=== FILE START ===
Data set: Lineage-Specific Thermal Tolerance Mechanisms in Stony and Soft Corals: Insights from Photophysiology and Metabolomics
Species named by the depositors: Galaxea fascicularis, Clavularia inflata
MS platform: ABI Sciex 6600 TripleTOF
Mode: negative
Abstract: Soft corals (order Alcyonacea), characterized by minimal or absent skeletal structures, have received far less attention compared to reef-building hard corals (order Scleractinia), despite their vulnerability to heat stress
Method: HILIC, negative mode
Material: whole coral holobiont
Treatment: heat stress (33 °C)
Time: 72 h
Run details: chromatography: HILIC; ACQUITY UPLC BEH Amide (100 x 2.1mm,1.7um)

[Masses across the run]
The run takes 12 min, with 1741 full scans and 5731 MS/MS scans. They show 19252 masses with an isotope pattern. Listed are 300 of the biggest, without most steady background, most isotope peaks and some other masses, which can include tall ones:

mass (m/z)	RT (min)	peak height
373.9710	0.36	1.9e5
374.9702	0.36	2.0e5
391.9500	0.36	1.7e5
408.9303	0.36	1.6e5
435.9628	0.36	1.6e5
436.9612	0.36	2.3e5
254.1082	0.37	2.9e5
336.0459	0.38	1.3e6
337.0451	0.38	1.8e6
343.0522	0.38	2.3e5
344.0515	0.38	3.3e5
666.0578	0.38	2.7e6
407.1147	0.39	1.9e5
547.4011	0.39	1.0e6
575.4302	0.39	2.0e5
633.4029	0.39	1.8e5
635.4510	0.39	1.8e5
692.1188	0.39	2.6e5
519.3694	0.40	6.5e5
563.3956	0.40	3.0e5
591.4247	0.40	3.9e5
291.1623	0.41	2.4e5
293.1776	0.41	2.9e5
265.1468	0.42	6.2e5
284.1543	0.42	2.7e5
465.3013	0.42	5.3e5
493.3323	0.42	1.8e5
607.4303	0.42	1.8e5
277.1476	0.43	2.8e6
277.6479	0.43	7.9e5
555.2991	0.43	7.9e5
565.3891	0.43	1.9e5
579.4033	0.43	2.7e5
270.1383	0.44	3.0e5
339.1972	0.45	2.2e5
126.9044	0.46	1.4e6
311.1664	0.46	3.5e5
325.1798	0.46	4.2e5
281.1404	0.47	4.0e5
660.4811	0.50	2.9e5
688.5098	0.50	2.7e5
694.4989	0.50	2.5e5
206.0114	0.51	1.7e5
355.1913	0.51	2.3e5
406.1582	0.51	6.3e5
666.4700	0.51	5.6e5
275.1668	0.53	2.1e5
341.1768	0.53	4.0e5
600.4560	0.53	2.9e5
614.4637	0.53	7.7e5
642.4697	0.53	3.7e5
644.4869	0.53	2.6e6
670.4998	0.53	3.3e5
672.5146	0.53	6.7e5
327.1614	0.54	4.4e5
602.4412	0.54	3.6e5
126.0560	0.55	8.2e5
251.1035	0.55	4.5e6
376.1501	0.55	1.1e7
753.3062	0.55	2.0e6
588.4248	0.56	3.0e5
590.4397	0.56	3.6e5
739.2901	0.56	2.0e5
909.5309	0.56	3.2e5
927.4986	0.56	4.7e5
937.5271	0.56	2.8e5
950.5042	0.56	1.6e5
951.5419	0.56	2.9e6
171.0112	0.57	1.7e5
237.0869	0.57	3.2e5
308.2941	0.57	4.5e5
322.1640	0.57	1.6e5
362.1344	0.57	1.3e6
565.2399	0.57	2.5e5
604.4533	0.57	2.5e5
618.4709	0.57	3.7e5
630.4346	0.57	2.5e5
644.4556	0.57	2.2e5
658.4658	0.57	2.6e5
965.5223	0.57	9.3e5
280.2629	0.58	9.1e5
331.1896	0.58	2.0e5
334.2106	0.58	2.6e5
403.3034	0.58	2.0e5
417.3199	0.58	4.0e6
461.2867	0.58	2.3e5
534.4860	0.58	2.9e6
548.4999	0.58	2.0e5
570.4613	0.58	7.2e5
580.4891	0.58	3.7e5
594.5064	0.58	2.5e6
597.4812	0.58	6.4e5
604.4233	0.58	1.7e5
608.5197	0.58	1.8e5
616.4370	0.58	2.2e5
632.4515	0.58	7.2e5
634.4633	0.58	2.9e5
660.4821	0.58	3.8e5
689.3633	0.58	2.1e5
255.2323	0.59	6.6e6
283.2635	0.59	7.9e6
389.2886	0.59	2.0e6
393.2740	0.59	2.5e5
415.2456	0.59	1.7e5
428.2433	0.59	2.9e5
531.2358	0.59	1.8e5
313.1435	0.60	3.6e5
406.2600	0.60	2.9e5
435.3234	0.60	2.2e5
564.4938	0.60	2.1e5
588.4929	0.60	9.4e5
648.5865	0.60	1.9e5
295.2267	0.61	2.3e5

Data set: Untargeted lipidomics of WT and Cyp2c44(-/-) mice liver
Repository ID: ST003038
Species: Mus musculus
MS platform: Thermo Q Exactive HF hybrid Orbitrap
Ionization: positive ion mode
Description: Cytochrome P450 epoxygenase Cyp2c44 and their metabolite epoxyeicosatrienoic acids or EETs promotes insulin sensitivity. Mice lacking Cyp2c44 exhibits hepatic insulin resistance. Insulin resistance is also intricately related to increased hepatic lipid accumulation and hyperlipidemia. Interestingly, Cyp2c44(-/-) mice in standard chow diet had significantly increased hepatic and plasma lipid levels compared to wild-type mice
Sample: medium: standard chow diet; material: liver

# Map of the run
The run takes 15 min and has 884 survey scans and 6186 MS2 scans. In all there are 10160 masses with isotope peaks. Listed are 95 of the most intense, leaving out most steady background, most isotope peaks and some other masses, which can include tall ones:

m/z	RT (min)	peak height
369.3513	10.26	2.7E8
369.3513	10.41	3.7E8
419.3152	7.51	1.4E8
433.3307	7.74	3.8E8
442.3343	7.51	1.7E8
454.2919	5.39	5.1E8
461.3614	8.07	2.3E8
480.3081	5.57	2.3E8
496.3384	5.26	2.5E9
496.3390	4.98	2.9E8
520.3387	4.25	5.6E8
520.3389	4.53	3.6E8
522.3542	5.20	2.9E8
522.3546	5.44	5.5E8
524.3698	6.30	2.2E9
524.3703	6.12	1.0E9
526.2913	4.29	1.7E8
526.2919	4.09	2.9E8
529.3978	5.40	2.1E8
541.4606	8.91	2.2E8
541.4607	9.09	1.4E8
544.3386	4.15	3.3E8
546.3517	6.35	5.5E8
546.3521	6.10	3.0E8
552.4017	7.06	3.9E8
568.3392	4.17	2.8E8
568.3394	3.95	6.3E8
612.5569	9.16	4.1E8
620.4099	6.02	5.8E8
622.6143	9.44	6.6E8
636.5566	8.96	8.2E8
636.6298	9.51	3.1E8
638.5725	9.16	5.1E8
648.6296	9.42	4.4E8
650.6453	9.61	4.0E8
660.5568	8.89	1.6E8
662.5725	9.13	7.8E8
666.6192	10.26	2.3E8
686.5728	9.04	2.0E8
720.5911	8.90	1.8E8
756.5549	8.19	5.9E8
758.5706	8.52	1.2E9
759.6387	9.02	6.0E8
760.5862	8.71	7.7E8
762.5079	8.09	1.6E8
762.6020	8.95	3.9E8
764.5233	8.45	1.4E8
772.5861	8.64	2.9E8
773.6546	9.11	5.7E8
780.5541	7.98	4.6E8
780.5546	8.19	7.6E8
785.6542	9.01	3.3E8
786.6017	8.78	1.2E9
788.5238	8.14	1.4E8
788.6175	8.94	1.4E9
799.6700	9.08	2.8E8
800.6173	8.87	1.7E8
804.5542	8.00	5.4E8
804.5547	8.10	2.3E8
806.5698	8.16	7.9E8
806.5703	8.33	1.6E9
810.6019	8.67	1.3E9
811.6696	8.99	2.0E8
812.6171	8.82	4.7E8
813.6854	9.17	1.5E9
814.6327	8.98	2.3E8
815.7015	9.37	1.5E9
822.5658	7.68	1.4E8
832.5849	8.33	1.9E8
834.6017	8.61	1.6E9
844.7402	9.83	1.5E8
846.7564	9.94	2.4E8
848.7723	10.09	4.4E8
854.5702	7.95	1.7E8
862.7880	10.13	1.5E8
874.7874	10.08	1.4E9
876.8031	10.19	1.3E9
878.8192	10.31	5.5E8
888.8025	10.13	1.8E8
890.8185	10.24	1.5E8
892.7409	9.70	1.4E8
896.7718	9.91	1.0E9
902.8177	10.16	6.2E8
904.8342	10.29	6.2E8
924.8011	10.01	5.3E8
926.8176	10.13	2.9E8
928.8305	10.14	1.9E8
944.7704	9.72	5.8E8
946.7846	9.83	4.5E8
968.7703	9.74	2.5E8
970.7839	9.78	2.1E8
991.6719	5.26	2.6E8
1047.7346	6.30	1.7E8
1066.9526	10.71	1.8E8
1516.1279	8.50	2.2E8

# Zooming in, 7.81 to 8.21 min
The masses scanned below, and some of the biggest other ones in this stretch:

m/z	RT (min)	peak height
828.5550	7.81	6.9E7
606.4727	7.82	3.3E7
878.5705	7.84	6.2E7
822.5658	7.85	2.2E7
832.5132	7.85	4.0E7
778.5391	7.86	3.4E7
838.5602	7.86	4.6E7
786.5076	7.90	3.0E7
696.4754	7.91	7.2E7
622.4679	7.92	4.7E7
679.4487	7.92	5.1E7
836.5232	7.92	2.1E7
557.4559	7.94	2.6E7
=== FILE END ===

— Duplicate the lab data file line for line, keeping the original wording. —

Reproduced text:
Data set: Lineage-Specific Thermal Tolerance Mechanisms in Stony and Soft Corals: Insights from Photophysiology and Metabolomics
Species named by the depositors: Galaxea fascicularis, Clavularia inflata
MS platform: ABI Sciex 6600 TripleTOF
Mode: negative
Abstract: Soft corals (order Alcyonacea), characterized by minimal or absent skeletal structures, have received far less attention compared to reef-building hard corals (order Scleractinia), despite their vulnerability to heat stress
Method: HILIC, negative mode
Material: whole coral holobiont
Treatment: heat stress (33 °C)
Time: 72 h
Run details: chromatography: HILIC; ACQUITY UPLC BEH Amide (100 x 2.1mm,1.7um)

[Masses across the run]
The run takes 12 min, with 1741 full scans and 5731 MS/MS scans. They show 19252 masses with an isotope pattern. Listed are 300 of the biggest, without most steady background, most isotope peaks and some other masses, which can include tall ones:

mass (m/z)	RT (min)	peak height
373.9710	0.36	1.9e5
374.9702	0.36	2.0e5
391.9500	0.36	1.7e5
408.9303	0.36	1.6e5
435.9628	0.36	1.6e5
436.9612	0.36	2.3e5
254.1082	0.37	2.9e5
336.0459	0.38	1.3e6
337.0451	0.38	1.8e6
343.0522	0.38	2.3e5
344.0515	0.38	3.3e5
666.0578	0.38	2.7e6
407.1147	0.39	1.9e5
547.4011	0.39	1.0e6
575.4302	0.39	2.0e5
633.4029	0.39	1.8e5
635.4510	0.39	1.8e5
692.1188	0.39	2.6e5
519.3694	0.40	6.5e5
563.3956	0.40	3.0e5
591.4247	0.40	3.9e5
291.1623	0.41	2.4e5
293.1776	0.41	2.9e5
265.1468	0.42	6.2e5
284.1543	0.42	2.7e5
465.3013	0.42	5.3e5
493.3323	0.42	1.8e5
607.4303	0.42	1.8e5
277.1476	0.43	2.8e6
277.6479	0.43	7.9e5
555.2991	0.43	7.9e5
565.3891	0.43	1.9e5
579.4033	0.43	2.7e5
270.1383	0.44	3.0e5
339.1972	0.45	2.2e5
126.9044	0.46	1.4e6
311.1664	0.46	3.5e5
325.1798	0.46	4.2e5
281.1404	0.47	4.0e5
660.4811	0.50	2.9e5
688.5098	0.50	2.7e5
694.4989	0.50	2.5e5
206.0114	0.51	1.7e5
355.1913	0.51	2.3e5
406.1582	0.51	6.3e5
666.4700	0.51	5.6e5
275.1668	0.53	2.1e5
341.1768	0.53	4.0e5
600.4560	0.53	2.9e5
614.4637	0.53	7.7e5
642.4697	0.53	3.7e5
644.4869	0.53	2.6e6
670.4998	0.53	3.3e5
672.5146	0.53	6.7e5
327.1614	0.54	4.4e5
602.4412	0.54	3.6e5
126.0560	0.55	8.2e5
251.1035	0.55	4.5e6
376.1501	0.55	1.1e7
753.3062	0.55	2.0e6
588.4248	0.56	3.0e5
590.4397	0.56	3.6e5
739.2901	0.56	2.0e5
909.5309	0.56	3.2e5
927.4986	0.56	4.7e5
937.5271	0.56	2.8e5
950.5042	0.56	1.6e5
951.5419	0.56	2.9e6
171.0112	0.57	1.7e5
237.0869	0.57	3.2e5
308.2941	0.57	4.5e5
322.1640	0.57	1.6e5
362.1344	0.57	1.3e6
565.2399	0.57	2.5e5
604.4533	0.57	2.5e5
618.4709	0.57	3.7e5
630.4346	0.57	2.5e5
644.4556	0.57	2.2e5
658.4658	0.57	2.6e5
965.5223	0.57	9.3e5
280.2629	0.58	9.1e5
331.1896	0.58	2.0e5
334.2106	0.58	2.6e5
403.3034	0.58	2.0e5
417.3199	0.58	4.0e6
461.2867	0.58	2.3e5
534.4860	0.58	2.9e6
548.4999	0.58	2.0e5
570.4613	0.58	7.2e5
580.4891	0.58	3.7e5
594.5064	0.58	2.5e6
597.4812	0.58	6.4e5
604.4233	0.58	1.7e5
608.5197	0.58	1.8e5
616.4370	0.58	2.2e5
632.4515	0.58	7.2e5
634.4633	0.58	2.9e5
660.4821	0.58	3.8e5
689.3633	0.58	2.1e5
255.2323	0.59	6.6e6
283.2635	0.59	7.9e6
389.2886	0.59	2.0e6
393.2740	0.59	2.5e5
415.2456	0.59	1.7e5
428.2433	0.59	2.9e5
531.2358	0.59	1.8e5
313.1435	0.60	3.6e5
406.2600	0.60	2.9e5
435.3234	0.60	2.2e5
564.4938	0.60	2.1e5
588.4929	0.60	9.4e5
648.5865	0.60	1.9e5
295.2267	0.61	2.3e5

Data set: Untargeted lipidomics of WT and Cyp2c44(-/-) mice liver
Repository ID: ST003038
Species: Mus musculus
MS platform: Thermo Q Exactive HF hybrid Orbitrap
Ionization: positive ion mode
Description: Cytochrome P450 epoxygenase Cyp2c44 and their metabolite epoxyeicosatrienoic acids or EETs promotes insulin sensitivity. Mice lacking Cyp2c44 exhibits hepatic insulin resistance. Insulin resistance is also intricately related to increased hepatic lipid accumulation and hyperlipidemia. Interestingly, Cyp2c44(-/-) mice in standard chow diet had significantly increased hepatic and plasma lipid levels compared to wild-type mice
Sample: medium: standard chow diet; material: liver

# Map of the run
The run takes 15 min and has 884 survey scans and 6186 MS2 scans. In all there are 10160 masses with isotope peaks. Listed are 95 of the most intense, leaving out most steady background, most isotope peaks and some other masses, which can include tall ones:

m/z	RT (min)	peak height
369.3513	10.26	2.7E8
369.3513	10.41	3.7E8
419.3152	7.51	1.4E8
433.3307	7.74	3.8E8
442.3343	7.51	1.7E8
454.2919	5.39	5.1E8
461.3614	8.07	2.3E8
480.3081	5.57	2.3E8
496.3384	5.26	2.5E9
496.3390	4.98	2.9E8
520.3387	4.25	5.6E8
520.3389	4.53	3.6E8
522.3542	5.20	2.9E8
522.3546	5.44	5.5E8
524.3698	6.30	2.2E9
524.3703	6.12	1.0E9
526.2913	4.29	1.7E8
526.2919	4.09	2.9E8
529.3978	5.40	2.1E8
541.4606	8.91	2.2E8
541.4607	9.09	1.4E8
544.3386	4.15	3.3E8
546.3517	6.35	5.5E8
546.3521	6.10	3.0E8
552.4017	7.06	3.9E8
568.3392	4.17	2.8E8
568.3394	3.95	6.3E8
612.5569	9.16	4.1E8
620.4099	6.02	5.8E8
622.6143	9.44	6.6E8
636.5566	8.96	8.2E8
636.6298	9.51	3.1E8
638.5725	9.16	5.1E8
648.6296	9.42	4.4E8
650.6453	9.61	4.0E8
660.5568	8.89	1.6E8
662.5725	9.13	7.8E8
666.6192	10.26	2.3E8
686.5728	9.04	2.0E8
720.5911	8.90	1.8E8
756.5549	8.19	5.9E8
758.5706	8.52	1.2E9
759.6387	9.02	6.0E8
760.5862	8.71	7.7E8
762.5079	8.09	1.6E8
762.6020	8.95	3.9E8
764.5233	8.45	1.4E8
772.5861	8.64	2.9E8
773.6546	9.11	5.7E8
780.5541	7.98	4.6E8
780.5546	8.19	7.6E8
785.6542	9.01	3.3E8
786.6017	8.78	1.2E9
788.5238	8.14	1.4E8
788.6175	8.94	1.4E9
799.6700	9.08	2.8E8
800.6173	8.87	1.7E8
804.5542	8.00	5.4E8
804.5547	8.10	2.3E8
806.5698	8.16	7.9E8
806.5703	8.33	1.6E9
810.6019	8.67	1.3E9
811.6696	8.99	2.0E8
812.6171	8.82	4.7E8
813.6854	9.17	1.5E9
814.6327	8.98	2.3E8
815.7015	9.37	1.5E9
822.5658	7.68	1.4E8
832.5849	8.33	1.9E8
834.6017	8.61	1.6E9
844.7402	9.83	1.5E8
846.7564	9.94	2.4E8
848.7723	10.09	4.4E8
854.5702	7.95	1.7E8
862.7880	10.13	1.5E8
874.7874	10.08	1.4E9
876.8031	10.19	1.3E9
878.8192	10.31	5.5E8
888.8025	10.13	1.8E8
890.8185	10.24	1.5E8
892.7409	9.70	1.4E8
896.7718	9.91	1.0E9
902.8177	10.16	6.2E8
904.8342	10.29	6.2E8
924.8011	10.01	5.3E8
926.8176	10.13	2.9E8
928.8305	10.14	1.9E8
944.7704	9.72	5.8E8
946.7846	9.83	4.5E8
968.7703	9.74	2.5E8
970.7839	9.78	2.1E8
991.6719	5.26	2.6E8
1047.7346	6.30	1.7E8
1066.9526	10.71	1.8E8
1516.1279	8.50	2.2E8

# Zooming in, 7.81 to 8.21 min
The masses scanned below, and some of the biggest other ones in this stretch:

m/z	RT (min)	peak height
828.5550	7.81	6.9E7
606.4727	7.82	3.3E7
878.5705	7.84	6.2E7
822.5658	7.85	2.2E7
832.5132	7.85	4.0E7
778.5391	7.86	3.4E7
838.5602	7.86	4.6E7
786.5076	7.90	3.0E7
696.4754	7.91	7.2E7
622.4679	7.92	4.7E7
679.4487	7.92	5.1E7
836.5232	7.92	2.1E7
557.4559	7.94	2.6E7